Some are gone forever

This past July, Howard Chua-Eoan wrote on Bloomberg:

In 1931, the Politburo ordered the demolition of the Cathedral of Christ the Savior in Moscow; it was built by Czar Alexander I to commemorate Napoleon’s retreat from the city and the salvation of Russia. And in the early part of World War II, as Nazi Germany’s forces entered Kyiv, the Soviet military set off explosions that destroyed more than 300 buildings, including the 11th century Cathedral of the Dormition (part of a monastery complex that is now a Unesco heritage site).

The Cathedral of Christ the Savior – let’s call it CCS for simplicity – was conceived by Alexander I (1777-1825, r. 1801-25). It was only in 1839, under Nicholas I, that construction began. It was mostly completed in 1860, when Alexander II was emperor. However, interior decoration took about as long as construction. The CCS was consecrated in 1883, in the third year of Alexander III’s reign.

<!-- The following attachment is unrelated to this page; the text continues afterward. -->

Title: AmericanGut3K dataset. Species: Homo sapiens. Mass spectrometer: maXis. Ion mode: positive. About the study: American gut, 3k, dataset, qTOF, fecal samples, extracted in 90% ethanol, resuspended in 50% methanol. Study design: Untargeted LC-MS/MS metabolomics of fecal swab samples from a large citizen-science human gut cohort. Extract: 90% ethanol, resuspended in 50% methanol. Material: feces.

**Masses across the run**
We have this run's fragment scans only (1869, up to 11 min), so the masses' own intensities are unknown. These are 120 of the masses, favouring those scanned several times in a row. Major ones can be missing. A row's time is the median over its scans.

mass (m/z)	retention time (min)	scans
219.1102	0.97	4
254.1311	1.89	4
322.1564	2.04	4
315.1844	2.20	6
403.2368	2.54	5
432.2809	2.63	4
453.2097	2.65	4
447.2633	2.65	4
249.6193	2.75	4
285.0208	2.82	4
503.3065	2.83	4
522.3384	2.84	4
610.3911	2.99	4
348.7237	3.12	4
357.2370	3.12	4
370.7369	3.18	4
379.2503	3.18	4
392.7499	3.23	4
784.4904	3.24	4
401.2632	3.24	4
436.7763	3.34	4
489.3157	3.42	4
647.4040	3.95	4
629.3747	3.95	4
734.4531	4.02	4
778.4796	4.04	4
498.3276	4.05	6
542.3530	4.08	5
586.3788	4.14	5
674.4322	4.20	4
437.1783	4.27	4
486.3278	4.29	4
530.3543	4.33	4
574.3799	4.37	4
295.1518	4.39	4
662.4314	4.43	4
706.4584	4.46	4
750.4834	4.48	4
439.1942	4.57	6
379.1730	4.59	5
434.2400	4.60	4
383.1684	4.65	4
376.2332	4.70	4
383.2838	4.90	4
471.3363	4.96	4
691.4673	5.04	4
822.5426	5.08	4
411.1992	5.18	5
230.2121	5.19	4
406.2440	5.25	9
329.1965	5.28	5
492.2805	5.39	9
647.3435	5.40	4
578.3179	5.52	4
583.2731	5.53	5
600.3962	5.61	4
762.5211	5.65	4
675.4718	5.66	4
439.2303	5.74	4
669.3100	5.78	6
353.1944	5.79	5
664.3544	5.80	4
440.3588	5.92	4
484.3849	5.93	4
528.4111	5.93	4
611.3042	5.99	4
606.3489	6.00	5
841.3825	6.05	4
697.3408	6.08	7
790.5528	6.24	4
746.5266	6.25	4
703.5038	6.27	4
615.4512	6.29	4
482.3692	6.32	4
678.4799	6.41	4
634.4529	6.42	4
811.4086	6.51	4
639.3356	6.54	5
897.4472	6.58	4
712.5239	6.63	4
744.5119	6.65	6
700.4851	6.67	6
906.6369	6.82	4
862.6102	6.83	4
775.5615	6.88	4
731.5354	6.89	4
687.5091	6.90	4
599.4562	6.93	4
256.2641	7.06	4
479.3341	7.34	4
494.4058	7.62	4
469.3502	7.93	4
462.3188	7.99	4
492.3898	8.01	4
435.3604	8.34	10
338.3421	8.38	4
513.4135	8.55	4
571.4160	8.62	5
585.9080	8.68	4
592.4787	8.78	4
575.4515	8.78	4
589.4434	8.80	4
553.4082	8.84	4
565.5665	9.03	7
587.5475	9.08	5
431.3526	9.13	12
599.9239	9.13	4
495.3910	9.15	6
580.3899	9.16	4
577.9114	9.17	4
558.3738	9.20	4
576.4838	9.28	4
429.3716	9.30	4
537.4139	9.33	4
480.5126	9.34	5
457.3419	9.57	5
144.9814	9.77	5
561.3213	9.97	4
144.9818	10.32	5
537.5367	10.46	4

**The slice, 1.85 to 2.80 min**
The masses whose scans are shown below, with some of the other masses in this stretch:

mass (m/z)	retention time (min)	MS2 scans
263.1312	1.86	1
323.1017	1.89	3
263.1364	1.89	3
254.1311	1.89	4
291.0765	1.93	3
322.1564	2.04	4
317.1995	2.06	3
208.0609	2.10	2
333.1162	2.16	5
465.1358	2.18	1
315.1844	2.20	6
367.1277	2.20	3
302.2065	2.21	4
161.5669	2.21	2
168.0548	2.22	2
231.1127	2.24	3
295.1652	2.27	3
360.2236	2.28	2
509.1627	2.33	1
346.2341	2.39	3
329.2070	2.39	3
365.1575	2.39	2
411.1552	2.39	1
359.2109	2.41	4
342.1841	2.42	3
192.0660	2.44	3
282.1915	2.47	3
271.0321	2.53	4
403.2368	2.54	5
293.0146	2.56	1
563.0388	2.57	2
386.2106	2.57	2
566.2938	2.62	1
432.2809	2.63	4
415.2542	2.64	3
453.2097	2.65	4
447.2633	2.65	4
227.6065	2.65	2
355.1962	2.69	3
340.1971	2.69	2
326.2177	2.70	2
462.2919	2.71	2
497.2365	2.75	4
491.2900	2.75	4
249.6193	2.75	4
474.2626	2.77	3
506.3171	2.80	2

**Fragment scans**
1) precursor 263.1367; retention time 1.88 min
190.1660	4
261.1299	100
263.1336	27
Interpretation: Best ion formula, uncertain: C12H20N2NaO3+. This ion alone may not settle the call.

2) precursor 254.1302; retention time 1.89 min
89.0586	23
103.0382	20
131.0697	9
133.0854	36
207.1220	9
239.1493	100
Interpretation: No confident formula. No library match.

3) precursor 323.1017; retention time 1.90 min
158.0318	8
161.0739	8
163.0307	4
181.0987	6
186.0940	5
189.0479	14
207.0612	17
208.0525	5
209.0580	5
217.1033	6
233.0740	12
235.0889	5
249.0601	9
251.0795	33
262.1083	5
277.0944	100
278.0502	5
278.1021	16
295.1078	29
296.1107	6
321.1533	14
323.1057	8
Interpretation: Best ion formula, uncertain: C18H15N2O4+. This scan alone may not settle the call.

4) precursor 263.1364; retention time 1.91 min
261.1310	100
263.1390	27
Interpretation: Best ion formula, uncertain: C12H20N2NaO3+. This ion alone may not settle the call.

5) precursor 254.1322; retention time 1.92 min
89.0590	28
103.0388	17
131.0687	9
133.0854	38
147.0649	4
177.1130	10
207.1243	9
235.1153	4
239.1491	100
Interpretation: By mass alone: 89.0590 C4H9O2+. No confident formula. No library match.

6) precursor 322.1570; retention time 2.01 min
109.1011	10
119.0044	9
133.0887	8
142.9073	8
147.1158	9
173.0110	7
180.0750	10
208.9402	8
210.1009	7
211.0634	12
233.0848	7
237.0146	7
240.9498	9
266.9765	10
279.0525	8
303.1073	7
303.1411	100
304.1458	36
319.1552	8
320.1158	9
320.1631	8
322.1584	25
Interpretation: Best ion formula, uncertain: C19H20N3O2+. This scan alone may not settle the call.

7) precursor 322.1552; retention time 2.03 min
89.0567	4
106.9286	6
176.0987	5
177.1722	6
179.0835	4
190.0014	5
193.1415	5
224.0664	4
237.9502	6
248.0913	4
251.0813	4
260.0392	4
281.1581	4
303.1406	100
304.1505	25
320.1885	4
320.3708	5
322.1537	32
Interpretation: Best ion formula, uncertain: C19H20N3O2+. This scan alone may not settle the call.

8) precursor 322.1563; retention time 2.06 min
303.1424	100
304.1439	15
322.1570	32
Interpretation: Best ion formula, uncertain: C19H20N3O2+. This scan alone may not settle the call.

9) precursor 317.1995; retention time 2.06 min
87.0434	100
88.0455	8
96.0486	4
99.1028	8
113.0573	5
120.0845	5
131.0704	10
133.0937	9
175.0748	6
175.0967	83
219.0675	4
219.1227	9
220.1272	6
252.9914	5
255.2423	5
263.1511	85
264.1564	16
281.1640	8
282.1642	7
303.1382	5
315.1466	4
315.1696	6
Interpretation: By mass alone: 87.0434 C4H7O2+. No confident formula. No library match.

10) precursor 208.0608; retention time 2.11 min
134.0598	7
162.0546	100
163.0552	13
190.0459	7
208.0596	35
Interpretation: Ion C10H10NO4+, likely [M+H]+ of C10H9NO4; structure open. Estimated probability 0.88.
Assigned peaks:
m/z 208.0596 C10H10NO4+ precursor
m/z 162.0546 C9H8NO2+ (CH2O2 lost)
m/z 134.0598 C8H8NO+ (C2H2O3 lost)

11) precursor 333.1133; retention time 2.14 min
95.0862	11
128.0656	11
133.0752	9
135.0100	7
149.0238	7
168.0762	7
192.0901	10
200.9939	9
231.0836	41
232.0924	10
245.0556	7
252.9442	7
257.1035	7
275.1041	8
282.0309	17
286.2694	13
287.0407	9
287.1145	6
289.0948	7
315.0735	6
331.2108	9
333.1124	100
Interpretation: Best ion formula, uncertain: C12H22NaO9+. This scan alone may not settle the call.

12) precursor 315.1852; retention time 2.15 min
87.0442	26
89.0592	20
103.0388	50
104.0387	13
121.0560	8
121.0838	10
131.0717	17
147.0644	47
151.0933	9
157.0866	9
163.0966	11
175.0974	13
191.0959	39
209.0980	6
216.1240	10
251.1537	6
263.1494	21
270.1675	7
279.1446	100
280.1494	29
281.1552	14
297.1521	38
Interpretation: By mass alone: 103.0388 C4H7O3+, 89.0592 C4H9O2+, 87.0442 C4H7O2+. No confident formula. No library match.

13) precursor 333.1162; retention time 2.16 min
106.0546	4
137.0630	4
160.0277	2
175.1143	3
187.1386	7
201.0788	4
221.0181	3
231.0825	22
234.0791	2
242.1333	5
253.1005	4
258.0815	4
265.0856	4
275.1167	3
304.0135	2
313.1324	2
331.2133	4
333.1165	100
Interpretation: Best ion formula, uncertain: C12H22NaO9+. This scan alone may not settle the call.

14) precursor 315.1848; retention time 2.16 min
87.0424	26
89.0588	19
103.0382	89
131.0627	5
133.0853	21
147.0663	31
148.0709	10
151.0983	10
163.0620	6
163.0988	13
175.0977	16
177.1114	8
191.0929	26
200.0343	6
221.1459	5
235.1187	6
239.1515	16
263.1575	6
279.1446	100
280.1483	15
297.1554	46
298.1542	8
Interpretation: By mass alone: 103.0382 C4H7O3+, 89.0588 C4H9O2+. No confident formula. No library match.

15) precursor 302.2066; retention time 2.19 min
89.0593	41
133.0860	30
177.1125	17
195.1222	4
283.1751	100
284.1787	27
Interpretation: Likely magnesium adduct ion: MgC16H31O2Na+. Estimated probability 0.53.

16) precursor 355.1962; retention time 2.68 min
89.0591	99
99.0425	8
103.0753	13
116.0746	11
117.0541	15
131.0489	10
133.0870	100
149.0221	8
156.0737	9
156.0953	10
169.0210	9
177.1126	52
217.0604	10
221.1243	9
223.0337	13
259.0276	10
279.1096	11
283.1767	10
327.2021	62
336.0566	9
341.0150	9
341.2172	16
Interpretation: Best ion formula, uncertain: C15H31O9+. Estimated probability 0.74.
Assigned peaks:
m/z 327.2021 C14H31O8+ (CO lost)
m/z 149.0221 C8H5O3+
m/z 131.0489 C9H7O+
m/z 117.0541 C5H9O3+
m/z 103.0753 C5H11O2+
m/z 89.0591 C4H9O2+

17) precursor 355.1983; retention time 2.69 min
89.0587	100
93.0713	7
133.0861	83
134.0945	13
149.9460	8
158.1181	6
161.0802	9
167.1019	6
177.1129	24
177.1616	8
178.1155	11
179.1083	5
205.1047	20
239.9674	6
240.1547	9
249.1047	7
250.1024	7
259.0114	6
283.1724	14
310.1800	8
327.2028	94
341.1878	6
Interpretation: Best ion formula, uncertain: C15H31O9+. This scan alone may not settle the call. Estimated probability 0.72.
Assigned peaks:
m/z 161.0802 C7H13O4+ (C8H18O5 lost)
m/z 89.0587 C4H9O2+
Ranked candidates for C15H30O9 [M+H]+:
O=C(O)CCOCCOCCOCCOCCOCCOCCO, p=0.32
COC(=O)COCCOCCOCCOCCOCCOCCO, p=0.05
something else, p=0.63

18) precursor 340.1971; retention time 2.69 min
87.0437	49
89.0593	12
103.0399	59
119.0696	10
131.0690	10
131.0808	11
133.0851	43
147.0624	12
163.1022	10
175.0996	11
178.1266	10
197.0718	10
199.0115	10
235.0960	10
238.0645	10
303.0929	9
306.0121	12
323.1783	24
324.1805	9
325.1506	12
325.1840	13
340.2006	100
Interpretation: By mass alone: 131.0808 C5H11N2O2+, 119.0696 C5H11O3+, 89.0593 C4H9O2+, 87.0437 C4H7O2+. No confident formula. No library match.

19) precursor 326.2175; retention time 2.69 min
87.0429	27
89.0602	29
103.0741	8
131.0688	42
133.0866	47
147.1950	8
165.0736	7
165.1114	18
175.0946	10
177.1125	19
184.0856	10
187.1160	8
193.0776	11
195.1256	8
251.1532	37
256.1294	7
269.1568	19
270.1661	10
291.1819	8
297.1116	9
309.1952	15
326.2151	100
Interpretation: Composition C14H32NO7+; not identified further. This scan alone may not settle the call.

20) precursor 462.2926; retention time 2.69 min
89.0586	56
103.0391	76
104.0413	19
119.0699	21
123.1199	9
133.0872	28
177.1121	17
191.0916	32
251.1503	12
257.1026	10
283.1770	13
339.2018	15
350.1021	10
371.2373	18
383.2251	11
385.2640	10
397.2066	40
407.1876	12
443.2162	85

The CCS was hardly an undisputed masterpiece. Vereschagin called its design a replica of the Taj Mahal by a “fairy talentless” architect. In retrospect, this 17th-century church – demolished to clear space for the cathedral – seems more charming and graceful. When the CCS got blown up, it was largely a symbolic act. But 11th-century churches are extremely rare in Belarus, Russia and Ukraine. Each of them is simply irreplaceable.

Discover more from Winterings in Trans-Scythia

Subscribe now to keep reading and get access to the full archive.

Continue reading